Catherynne M. Valente
Palimpsest Cover



I often find my reviews to be quite long and meandering, and in many respects this book is long and meandering. It's a book that asks you to take your time and wander around a magical dreamlike city wide-eyed and in awe. Alas, when I think of this book, I think the more I write the less I will do it justice.

Palimpsest is a novel about longing, of need, of desire. It's a novel about searching for what your heart needs, even if what your heart longs for isn't good for you. The vehicle for achieving this need is sex (and surprisingly not trains which feature heavily as a vehicle of choice for something else entirely).

Palimpsest is a hidden city, which may only exist in our dreams. It is accessible only by finding another person with a part of the map marked into their skin and having sex with them. When two people with a part of the city map have sex, they can in effect visit the parts of the city not only on their map, but on the map of their lover. So group sex, or sex with multiple people with different maps helps people navigate this city of dreams.

There seems a kind of shadow war of people having sex with people without the map on their body, thus 'infecting' them for when they visit Palimpsest in their dreams they wake with part of the map on their body too. Meanwhile, other bearers of the map on their skin actively stop people talking about the map, or trying to find each other. Who can access Palimpsest and who can't and how is a source of constant tension.

So we have an erotic novel where people screw themselves into fantastical dreams. All good right? Not really. It quickly becomes apparent that sex is the vehicle, not the purpose, and quickly joyous, sensual lovemaking becomes grubby, desperate and needy. Bodies become there to be used, and yet when people travel to the city of their dreams they both desire it so much.

Catherynne M. Valente is a wonderful writer. I read 'Deathless' years ago and promised myself I would read more and it has taken me such a long time to go back to her. What a long wait for something I have really enjoyed. Her writing is evocative, sensual, other worldly. At times I can feel the emotion and the need pouring off the page. Her erotic writing never feels unpleasant or 'mechanical', even during times where the act itself is base and desperate. At times my heart pulled, or I felt incredibly sad. At other times I felt the most tenderest of love, and others feeling desperation, and depression over what had happened.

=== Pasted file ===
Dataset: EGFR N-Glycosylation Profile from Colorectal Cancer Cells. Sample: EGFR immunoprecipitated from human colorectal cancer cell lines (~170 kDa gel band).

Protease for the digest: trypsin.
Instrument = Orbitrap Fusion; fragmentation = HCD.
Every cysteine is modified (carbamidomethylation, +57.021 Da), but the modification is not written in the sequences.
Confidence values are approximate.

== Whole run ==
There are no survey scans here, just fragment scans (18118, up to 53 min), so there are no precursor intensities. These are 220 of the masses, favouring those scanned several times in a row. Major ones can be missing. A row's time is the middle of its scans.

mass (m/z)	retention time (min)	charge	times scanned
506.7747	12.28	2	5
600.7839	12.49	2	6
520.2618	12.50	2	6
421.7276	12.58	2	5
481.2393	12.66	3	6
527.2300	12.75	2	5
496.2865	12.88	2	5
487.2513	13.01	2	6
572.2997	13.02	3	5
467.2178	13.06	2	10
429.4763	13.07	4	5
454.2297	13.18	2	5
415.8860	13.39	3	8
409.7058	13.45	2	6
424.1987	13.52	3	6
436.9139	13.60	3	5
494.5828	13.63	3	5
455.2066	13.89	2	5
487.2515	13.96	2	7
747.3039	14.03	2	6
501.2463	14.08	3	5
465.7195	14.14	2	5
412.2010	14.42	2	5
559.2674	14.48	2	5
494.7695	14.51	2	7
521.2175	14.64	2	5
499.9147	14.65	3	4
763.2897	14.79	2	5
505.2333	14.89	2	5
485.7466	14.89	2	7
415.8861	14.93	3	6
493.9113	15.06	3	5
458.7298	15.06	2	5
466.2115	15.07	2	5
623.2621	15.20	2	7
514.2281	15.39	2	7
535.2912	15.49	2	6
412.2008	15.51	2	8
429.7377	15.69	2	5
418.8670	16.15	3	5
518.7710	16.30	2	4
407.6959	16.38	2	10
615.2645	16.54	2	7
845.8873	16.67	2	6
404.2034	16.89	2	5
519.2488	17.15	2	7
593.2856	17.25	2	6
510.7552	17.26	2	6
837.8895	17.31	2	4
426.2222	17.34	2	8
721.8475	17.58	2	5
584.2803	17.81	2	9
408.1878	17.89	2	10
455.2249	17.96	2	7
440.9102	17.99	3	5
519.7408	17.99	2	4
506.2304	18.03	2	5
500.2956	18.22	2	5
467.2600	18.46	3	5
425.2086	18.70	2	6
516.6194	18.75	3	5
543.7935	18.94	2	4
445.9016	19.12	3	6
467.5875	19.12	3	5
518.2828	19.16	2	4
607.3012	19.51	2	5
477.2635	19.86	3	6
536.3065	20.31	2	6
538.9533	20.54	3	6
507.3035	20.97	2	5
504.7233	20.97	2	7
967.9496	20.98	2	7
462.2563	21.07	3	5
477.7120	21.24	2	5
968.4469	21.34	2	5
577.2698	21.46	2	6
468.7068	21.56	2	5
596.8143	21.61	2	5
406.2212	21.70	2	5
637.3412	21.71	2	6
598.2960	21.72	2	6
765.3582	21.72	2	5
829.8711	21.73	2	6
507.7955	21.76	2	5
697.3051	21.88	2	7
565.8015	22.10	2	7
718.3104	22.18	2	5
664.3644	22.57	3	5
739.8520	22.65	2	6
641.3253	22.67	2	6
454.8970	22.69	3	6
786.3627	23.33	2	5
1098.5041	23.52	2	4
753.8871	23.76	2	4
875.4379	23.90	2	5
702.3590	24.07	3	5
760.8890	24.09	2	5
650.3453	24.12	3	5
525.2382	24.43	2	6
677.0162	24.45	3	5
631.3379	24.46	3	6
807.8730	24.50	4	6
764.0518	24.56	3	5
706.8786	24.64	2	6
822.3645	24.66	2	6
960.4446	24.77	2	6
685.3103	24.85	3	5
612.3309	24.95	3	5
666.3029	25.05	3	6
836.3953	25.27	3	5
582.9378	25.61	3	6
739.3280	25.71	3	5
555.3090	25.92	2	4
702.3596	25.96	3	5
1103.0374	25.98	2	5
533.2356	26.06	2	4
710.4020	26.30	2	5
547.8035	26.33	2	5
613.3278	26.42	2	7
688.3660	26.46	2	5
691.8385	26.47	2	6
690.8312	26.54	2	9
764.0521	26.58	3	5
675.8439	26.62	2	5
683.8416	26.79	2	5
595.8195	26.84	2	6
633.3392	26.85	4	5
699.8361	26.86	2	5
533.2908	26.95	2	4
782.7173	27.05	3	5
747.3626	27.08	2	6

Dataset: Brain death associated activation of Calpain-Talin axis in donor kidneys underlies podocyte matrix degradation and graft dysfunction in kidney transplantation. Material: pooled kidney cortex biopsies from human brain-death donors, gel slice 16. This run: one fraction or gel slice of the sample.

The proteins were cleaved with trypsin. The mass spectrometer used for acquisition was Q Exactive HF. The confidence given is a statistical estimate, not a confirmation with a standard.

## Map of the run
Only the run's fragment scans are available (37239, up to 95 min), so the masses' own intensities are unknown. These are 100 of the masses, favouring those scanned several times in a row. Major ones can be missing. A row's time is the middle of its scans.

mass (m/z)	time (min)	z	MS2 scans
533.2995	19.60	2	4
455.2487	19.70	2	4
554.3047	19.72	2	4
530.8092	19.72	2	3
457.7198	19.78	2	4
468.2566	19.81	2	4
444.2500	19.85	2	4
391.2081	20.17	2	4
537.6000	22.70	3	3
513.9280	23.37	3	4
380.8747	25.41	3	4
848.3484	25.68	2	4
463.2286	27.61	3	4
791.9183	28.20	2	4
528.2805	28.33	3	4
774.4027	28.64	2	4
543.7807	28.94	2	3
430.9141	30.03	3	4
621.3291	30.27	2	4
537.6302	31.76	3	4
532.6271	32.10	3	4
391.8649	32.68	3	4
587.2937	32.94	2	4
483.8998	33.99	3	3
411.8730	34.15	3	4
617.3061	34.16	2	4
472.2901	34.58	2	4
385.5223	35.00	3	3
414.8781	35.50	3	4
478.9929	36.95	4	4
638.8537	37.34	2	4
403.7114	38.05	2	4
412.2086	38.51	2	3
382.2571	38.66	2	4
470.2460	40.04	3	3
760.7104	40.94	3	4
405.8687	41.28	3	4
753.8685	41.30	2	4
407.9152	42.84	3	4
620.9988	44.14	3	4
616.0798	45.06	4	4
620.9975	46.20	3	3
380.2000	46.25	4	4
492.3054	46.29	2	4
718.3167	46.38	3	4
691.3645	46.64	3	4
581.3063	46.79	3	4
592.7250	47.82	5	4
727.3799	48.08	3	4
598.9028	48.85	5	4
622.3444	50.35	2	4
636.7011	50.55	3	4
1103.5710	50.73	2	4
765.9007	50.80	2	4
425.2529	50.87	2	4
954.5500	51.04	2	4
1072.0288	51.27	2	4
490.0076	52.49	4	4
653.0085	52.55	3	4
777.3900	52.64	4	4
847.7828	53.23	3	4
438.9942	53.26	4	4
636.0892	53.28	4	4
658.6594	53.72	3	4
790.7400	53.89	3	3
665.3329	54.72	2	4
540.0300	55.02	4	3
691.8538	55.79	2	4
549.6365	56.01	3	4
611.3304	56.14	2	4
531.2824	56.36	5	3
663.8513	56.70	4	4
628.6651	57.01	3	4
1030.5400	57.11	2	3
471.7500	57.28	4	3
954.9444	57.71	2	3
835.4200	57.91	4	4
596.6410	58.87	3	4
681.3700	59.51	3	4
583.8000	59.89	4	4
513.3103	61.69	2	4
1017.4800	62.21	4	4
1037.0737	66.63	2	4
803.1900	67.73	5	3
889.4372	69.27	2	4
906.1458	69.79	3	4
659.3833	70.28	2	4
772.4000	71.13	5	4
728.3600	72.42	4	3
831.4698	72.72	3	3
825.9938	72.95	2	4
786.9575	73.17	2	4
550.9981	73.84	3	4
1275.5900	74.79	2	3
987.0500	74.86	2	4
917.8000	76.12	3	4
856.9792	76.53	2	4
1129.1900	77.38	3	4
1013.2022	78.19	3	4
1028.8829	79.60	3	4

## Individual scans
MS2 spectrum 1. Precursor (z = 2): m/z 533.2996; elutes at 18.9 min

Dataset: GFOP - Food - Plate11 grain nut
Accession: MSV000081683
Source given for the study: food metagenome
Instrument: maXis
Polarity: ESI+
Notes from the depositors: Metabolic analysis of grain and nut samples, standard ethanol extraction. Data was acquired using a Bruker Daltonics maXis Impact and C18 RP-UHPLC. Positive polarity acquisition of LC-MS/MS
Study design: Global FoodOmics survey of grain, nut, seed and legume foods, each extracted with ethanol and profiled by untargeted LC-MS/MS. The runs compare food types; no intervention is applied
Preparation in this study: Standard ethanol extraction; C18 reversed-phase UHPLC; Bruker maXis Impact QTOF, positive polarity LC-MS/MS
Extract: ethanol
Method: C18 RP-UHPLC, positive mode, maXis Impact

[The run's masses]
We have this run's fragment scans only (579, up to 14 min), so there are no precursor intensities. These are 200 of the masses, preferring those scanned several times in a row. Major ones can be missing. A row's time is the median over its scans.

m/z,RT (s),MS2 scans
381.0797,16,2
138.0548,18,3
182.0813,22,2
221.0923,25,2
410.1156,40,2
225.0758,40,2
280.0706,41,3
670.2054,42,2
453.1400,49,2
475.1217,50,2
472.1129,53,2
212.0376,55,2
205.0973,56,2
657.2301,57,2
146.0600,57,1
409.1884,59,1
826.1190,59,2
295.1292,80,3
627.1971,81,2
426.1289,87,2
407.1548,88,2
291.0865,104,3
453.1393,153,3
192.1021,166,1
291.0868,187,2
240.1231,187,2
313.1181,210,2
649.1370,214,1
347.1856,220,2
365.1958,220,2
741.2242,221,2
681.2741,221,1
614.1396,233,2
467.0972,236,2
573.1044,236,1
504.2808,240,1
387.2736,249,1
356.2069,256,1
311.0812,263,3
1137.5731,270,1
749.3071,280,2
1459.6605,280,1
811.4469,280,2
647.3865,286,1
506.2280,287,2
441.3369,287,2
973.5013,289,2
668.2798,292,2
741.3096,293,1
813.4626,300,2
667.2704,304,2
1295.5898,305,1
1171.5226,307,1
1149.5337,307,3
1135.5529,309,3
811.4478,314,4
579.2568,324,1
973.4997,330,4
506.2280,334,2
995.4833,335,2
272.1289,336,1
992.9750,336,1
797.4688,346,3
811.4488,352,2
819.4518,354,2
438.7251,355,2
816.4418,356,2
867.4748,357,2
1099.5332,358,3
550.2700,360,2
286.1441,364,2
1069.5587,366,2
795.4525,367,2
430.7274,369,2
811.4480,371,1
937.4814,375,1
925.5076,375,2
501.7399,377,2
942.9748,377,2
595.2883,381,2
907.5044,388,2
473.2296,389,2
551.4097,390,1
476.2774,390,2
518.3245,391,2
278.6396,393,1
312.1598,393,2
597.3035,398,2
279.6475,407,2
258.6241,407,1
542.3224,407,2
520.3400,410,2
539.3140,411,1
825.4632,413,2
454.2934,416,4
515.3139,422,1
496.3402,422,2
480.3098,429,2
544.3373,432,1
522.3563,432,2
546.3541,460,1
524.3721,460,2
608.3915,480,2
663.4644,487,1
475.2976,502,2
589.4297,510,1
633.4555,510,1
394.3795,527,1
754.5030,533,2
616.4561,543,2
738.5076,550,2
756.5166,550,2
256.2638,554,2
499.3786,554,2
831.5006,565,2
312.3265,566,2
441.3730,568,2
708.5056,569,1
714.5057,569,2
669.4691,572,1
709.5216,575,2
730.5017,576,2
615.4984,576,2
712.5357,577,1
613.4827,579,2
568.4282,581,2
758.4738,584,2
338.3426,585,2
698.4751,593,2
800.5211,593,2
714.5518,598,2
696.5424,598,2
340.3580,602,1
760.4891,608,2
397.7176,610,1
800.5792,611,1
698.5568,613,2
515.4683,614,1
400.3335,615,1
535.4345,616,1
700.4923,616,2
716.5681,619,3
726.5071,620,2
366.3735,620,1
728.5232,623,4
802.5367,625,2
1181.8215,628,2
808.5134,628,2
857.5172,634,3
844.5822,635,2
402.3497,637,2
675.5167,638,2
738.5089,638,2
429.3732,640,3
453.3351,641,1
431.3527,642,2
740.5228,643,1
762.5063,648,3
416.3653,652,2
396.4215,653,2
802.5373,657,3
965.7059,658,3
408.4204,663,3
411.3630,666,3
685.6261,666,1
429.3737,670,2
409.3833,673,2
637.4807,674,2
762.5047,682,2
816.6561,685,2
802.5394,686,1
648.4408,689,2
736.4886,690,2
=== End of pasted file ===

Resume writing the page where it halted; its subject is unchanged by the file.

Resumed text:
It's the story of four characters all with something missing from their life, who search for that thing. It's a story that is tragic and sorrowful, as much as it is fantastical. At times it is a little difficult to follow a plot in Palimpsest, but so much of the novel is about interpreting what you want from it. Is it about sex? Love? Addiction? Consent? Is it about finding your family? The relationship between who, and what is ours? Is it about drug use and the euphoria of ecstasy and the inevitable comedown? Is it about STI's? Is it about immigration or just about trains? Maybe it is just about the beauty of human connection.

By the end of the book I felt I wanted to hug not just the central characters but the supporting characters too. I found I loved them and cared for them, even though I don't quite know why.